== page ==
Making the complex simple – a good way to describe the process of writing slogans, yet a terrible slogan by itself.
Yesterday I tried to empty my mind of everything I know about ideating slogans for niche B2B tech firms – at least at a high-level; I spared you the fascinating details… thank you, thank you.
To suggest how you might approach writing a slogan for your business, or product, or type of service, I shared a worksheet revealing the classic “worst possible idea” creativity technique.
The #1 Worst Possible Slogan Idea? We Make the Complex Simple.
Perhaps if you were the only business on planet earth who made “the complex” (whatever that is) simple, then it would be a good slogan.
But google it; there are literally hundreds of thousands of businesses using this slogan or a close variant thereof. It’s what people use to call a “meme” before that word was repurposed to describe homemade cartoons.
By the way, I should know – the website for my practice fell into this my trap, and not too many years ago. Pretty good David Ogilvy quote, though.
The worst part about this slogan is that it doesn’t establish your positioning – what do you make simple and for whom?
- If you don’t have a slogan, then your headline becomes your de facto slogan, as in the example above
- Your headline is there to trigger action, not, as the slogan is supposed to do, describe what your business does
- If you don’t have a call-to-action, you’re crazy. Viewing a “work portfolio” is not the worst call-to-action, but it’s pretty weak
Start with your slogan, and the other key pieces of your messaging start to fall into place. But I digress.
Actual Takeaway – Brand messaging is a backwards exercise in positioning ideation
Sure, it’s not the most thorough approach.
But then didn’t Steve Jobs say, “You’ve got to start with the customer experience and work backwards to the technology.” There’s something to that as applied to crafting messaging.
That’s the thing about positioning as a business exercise – if it doesn’t yield serviceable messaging and copy, then what’s the point?
David Ogilvy was with Steve Jobs on this one – he knew that messaging by itself is the purest form of business strategy. And that if you can’t put a message in front of a client it’s an incomplete thought.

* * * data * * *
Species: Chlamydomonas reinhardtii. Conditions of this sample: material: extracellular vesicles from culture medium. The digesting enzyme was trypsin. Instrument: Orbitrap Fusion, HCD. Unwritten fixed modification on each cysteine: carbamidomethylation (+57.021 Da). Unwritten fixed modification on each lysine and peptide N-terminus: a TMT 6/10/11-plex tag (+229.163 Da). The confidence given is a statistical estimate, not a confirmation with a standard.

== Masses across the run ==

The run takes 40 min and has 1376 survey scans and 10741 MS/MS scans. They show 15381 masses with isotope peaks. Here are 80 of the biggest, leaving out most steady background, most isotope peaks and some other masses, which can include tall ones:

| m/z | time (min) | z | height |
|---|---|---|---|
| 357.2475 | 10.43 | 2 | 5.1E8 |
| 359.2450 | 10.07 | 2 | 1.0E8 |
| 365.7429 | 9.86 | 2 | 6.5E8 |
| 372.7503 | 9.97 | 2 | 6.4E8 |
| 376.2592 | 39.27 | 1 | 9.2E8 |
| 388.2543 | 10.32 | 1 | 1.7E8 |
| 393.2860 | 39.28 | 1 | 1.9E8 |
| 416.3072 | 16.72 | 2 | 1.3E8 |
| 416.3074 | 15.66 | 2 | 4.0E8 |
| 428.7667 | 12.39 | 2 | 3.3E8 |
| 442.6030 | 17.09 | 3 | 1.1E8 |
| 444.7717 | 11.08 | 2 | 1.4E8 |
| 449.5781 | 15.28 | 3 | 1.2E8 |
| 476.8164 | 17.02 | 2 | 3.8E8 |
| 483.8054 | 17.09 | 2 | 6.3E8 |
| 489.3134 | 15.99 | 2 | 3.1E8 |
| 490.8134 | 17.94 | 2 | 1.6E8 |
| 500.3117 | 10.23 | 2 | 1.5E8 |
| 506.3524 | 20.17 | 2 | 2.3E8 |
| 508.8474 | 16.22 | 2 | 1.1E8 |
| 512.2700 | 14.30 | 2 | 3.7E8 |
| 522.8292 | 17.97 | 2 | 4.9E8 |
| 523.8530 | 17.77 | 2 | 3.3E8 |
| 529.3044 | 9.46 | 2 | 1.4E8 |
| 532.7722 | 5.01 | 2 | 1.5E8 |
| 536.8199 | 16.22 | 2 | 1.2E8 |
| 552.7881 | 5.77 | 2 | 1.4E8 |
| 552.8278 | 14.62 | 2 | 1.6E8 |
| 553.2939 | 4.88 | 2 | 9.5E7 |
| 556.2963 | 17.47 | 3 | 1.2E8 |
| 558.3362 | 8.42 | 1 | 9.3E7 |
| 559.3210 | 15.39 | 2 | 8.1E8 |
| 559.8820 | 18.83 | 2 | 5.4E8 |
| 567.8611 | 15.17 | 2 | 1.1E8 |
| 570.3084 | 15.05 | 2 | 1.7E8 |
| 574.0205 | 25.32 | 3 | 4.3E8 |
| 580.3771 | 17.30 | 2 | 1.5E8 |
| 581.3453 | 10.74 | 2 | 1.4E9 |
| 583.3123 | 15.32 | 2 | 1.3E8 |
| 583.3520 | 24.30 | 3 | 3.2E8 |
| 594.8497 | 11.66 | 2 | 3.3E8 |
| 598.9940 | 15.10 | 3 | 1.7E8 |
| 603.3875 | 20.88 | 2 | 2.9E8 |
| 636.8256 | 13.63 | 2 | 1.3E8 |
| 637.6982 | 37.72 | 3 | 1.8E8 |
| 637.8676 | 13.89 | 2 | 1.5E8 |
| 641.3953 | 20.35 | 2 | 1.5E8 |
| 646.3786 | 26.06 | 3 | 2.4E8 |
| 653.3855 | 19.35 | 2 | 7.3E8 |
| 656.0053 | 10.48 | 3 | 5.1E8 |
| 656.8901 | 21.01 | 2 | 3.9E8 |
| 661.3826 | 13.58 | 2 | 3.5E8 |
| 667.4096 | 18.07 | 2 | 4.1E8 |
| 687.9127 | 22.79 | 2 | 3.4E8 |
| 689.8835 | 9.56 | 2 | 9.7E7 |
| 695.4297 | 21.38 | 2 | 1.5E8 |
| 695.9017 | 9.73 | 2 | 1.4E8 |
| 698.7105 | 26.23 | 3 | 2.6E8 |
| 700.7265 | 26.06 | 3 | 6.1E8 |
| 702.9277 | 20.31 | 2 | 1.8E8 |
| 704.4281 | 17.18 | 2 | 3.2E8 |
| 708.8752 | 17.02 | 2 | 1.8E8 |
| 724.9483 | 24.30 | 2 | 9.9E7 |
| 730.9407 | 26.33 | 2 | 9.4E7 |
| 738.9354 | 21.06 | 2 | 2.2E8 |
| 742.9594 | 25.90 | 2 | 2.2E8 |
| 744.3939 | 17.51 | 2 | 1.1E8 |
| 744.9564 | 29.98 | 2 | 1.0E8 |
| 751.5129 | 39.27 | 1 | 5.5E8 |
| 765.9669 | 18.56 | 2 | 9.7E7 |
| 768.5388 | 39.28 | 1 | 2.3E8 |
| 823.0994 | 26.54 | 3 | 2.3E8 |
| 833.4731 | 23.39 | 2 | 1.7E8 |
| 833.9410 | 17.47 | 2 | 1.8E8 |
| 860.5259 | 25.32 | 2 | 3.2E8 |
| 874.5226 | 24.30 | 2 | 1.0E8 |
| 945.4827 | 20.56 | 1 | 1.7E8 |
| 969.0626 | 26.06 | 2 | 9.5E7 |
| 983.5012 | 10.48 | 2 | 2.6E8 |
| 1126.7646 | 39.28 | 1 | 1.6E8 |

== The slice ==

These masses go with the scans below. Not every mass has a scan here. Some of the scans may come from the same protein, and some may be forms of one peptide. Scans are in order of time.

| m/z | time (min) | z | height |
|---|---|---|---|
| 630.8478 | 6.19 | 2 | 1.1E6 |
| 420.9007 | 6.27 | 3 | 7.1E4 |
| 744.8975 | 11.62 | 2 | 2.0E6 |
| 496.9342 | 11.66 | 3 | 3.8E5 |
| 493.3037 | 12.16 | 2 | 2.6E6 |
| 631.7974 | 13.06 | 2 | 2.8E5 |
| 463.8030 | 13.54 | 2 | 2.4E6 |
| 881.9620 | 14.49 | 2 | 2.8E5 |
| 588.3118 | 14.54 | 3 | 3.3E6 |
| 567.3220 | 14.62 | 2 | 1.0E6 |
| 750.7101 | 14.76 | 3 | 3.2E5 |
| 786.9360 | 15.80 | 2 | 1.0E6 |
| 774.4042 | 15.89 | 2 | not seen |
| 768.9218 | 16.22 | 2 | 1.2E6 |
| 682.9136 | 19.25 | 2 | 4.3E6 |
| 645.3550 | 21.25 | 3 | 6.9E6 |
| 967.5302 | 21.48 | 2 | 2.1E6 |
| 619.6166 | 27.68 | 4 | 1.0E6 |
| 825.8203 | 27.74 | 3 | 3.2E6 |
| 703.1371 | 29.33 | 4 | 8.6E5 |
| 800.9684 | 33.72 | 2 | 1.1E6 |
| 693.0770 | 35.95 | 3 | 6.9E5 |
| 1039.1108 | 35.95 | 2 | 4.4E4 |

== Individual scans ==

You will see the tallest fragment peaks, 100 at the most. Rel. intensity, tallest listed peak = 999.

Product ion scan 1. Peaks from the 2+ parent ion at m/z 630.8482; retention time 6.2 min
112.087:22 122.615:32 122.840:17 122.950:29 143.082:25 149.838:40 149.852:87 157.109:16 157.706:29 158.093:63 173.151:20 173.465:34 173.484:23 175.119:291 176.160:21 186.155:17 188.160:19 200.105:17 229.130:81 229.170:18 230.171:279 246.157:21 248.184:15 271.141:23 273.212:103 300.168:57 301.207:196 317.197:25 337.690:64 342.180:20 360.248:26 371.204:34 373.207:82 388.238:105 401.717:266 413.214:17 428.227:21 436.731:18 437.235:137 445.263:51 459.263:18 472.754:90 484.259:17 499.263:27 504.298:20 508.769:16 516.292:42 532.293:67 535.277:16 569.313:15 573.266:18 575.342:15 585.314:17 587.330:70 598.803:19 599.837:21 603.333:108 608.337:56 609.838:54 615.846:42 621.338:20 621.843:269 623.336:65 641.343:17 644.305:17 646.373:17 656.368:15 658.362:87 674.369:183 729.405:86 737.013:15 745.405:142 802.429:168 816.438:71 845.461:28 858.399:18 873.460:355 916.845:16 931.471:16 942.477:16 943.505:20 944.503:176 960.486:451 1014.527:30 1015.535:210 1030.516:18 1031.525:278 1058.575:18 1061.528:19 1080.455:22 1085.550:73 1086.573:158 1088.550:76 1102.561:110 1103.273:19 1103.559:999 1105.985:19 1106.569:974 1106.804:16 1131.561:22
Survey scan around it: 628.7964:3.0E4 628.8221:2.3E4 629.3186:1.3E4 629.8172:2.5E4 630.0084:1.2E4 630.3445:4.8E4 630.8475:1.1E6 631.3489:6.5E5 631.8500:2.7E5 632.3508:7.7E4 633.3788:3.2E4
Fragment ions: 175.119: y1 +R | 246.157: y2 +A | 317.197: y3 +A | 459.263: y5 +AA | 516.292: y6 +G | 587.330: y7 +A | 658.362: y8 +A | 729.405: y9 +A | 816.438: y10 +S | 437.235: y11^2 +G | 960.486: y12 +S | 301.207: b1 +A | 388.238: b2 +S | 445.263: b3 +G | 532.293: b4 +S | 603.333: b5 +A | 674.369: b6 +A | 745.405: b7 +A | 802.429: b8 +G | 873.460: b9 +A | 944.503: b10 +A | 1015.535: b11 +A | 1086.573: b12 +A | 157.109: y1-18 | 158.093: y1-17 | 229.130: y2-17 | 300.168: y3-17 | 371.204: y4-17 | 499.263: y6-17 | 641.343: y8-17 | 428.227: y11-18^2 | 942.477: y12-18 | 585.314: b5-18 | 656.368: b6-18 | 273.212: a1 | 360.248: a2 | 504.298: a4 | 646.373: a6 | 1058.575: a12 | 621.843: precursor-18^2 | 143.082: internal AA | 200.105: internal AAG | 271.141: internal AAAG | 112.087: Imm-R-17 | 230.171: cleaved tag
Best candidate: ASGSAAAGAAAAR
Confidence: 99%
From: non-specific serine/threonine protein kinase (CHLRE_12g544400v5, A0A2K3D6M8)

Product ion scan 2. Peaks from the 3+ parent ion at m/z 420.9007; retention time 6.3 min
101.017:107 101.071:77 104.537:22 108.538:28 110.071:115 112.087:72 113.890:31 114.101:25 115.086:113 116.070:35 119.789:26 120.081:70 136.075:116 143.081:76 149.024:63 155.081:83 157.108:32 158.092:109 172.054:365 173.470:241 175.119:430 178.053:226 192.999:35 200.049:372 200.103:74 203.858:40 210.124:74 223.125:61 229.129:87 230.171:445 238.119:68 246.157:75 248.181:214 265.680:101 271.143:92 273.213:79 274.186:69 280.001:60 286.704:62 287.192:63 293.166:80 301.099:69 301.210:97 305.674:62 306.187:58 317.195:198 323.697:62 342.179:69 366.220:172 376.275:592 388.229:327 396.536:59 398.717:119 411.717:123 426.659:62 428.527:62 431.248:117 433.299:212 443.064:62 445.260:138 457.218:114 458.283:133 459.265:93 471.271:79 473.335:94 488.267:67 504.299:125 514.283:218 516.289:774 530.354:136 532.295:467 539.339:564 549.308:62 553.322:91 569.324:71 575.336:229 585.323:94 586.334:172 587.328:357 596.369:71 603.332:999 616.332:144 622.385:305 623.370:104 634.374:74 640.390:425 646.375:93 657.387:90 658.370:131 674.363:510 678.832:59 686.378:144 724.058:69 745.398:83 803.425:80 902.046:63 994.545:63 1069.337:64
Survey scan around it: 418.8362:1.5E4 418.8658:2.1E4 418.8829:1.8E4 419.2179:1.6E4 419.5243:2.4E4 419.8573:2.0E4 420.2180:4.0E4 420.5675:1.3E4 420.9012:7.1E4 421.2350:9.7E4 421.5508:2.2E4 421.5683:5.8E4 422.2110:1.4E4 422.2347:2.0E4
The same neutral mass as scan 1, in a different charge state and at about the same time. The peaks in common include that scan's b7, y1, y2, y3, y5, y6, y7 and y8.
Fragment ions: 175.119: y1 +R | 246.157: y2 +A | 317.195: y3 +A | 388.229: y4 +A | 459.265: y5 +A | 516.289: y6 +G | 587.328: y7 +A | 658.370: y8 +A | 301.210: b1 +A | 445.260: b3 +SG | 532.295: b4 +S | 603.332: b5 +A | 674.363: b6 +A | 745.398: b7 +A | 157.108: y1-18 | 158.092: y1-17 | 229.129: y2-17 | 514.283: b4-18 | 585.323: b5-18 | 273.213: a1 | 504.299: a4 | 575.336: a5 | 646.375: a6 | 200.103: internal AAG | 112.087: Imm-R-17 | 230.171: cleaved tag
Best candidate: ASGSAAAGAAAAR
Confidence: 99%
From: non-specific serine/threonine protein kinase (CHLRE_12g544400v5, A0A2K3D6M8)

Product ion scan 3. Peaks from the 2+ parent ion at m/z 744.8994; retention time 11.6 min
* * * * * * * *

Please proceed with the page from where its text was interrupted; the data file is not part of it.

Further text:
That’s partly why he wrote ads until well in his late 70’s, even though he was already a billionaire by the point. Writing was his method of entrepreneurship; it communicated for him at scale.
Not saying write the slogan to find your positioning exactly… but it’s a good way to refine or reconsider it.
It’s a good way to think about how exactly you plan to actualize your vision of the future state for your corner of the world.
Takeaway II – Ideation is a systematic form of problem-solving
Placing a bunch of ideas on a grid, as I did in the slogan worksheet, takes you from “coming up with an idea” to actually ideating.
So that you systematically explore all (or damn near all) of the possible good ideas you can produce given whatever standard project constraints you are faced with.
In that sense, it’s an exploration, just as a detective might identify all possibilities in a whiteboard with thumbtacked photos and pieces of string… AKA murder board, crazy wall, concept map, relationship chart, entity relationship model, mind map, flow chart, organigram, idea chat, linkboard, graphic organizing chart, or working wall.
Sidenote – did I spend two hours obsessively compiling every possible synonym for a detective’s whiteboard? Why yes, yes I did. Now you know how I like to have a good time!!
By the way did you know that detective whiteboards are rarely used nowadays to solve crimes?
Why? Office space is now too expensive in high-density areas where heinous crimes occur. So they use a specialized form of ideation software instead… but I’ll save that for some other post.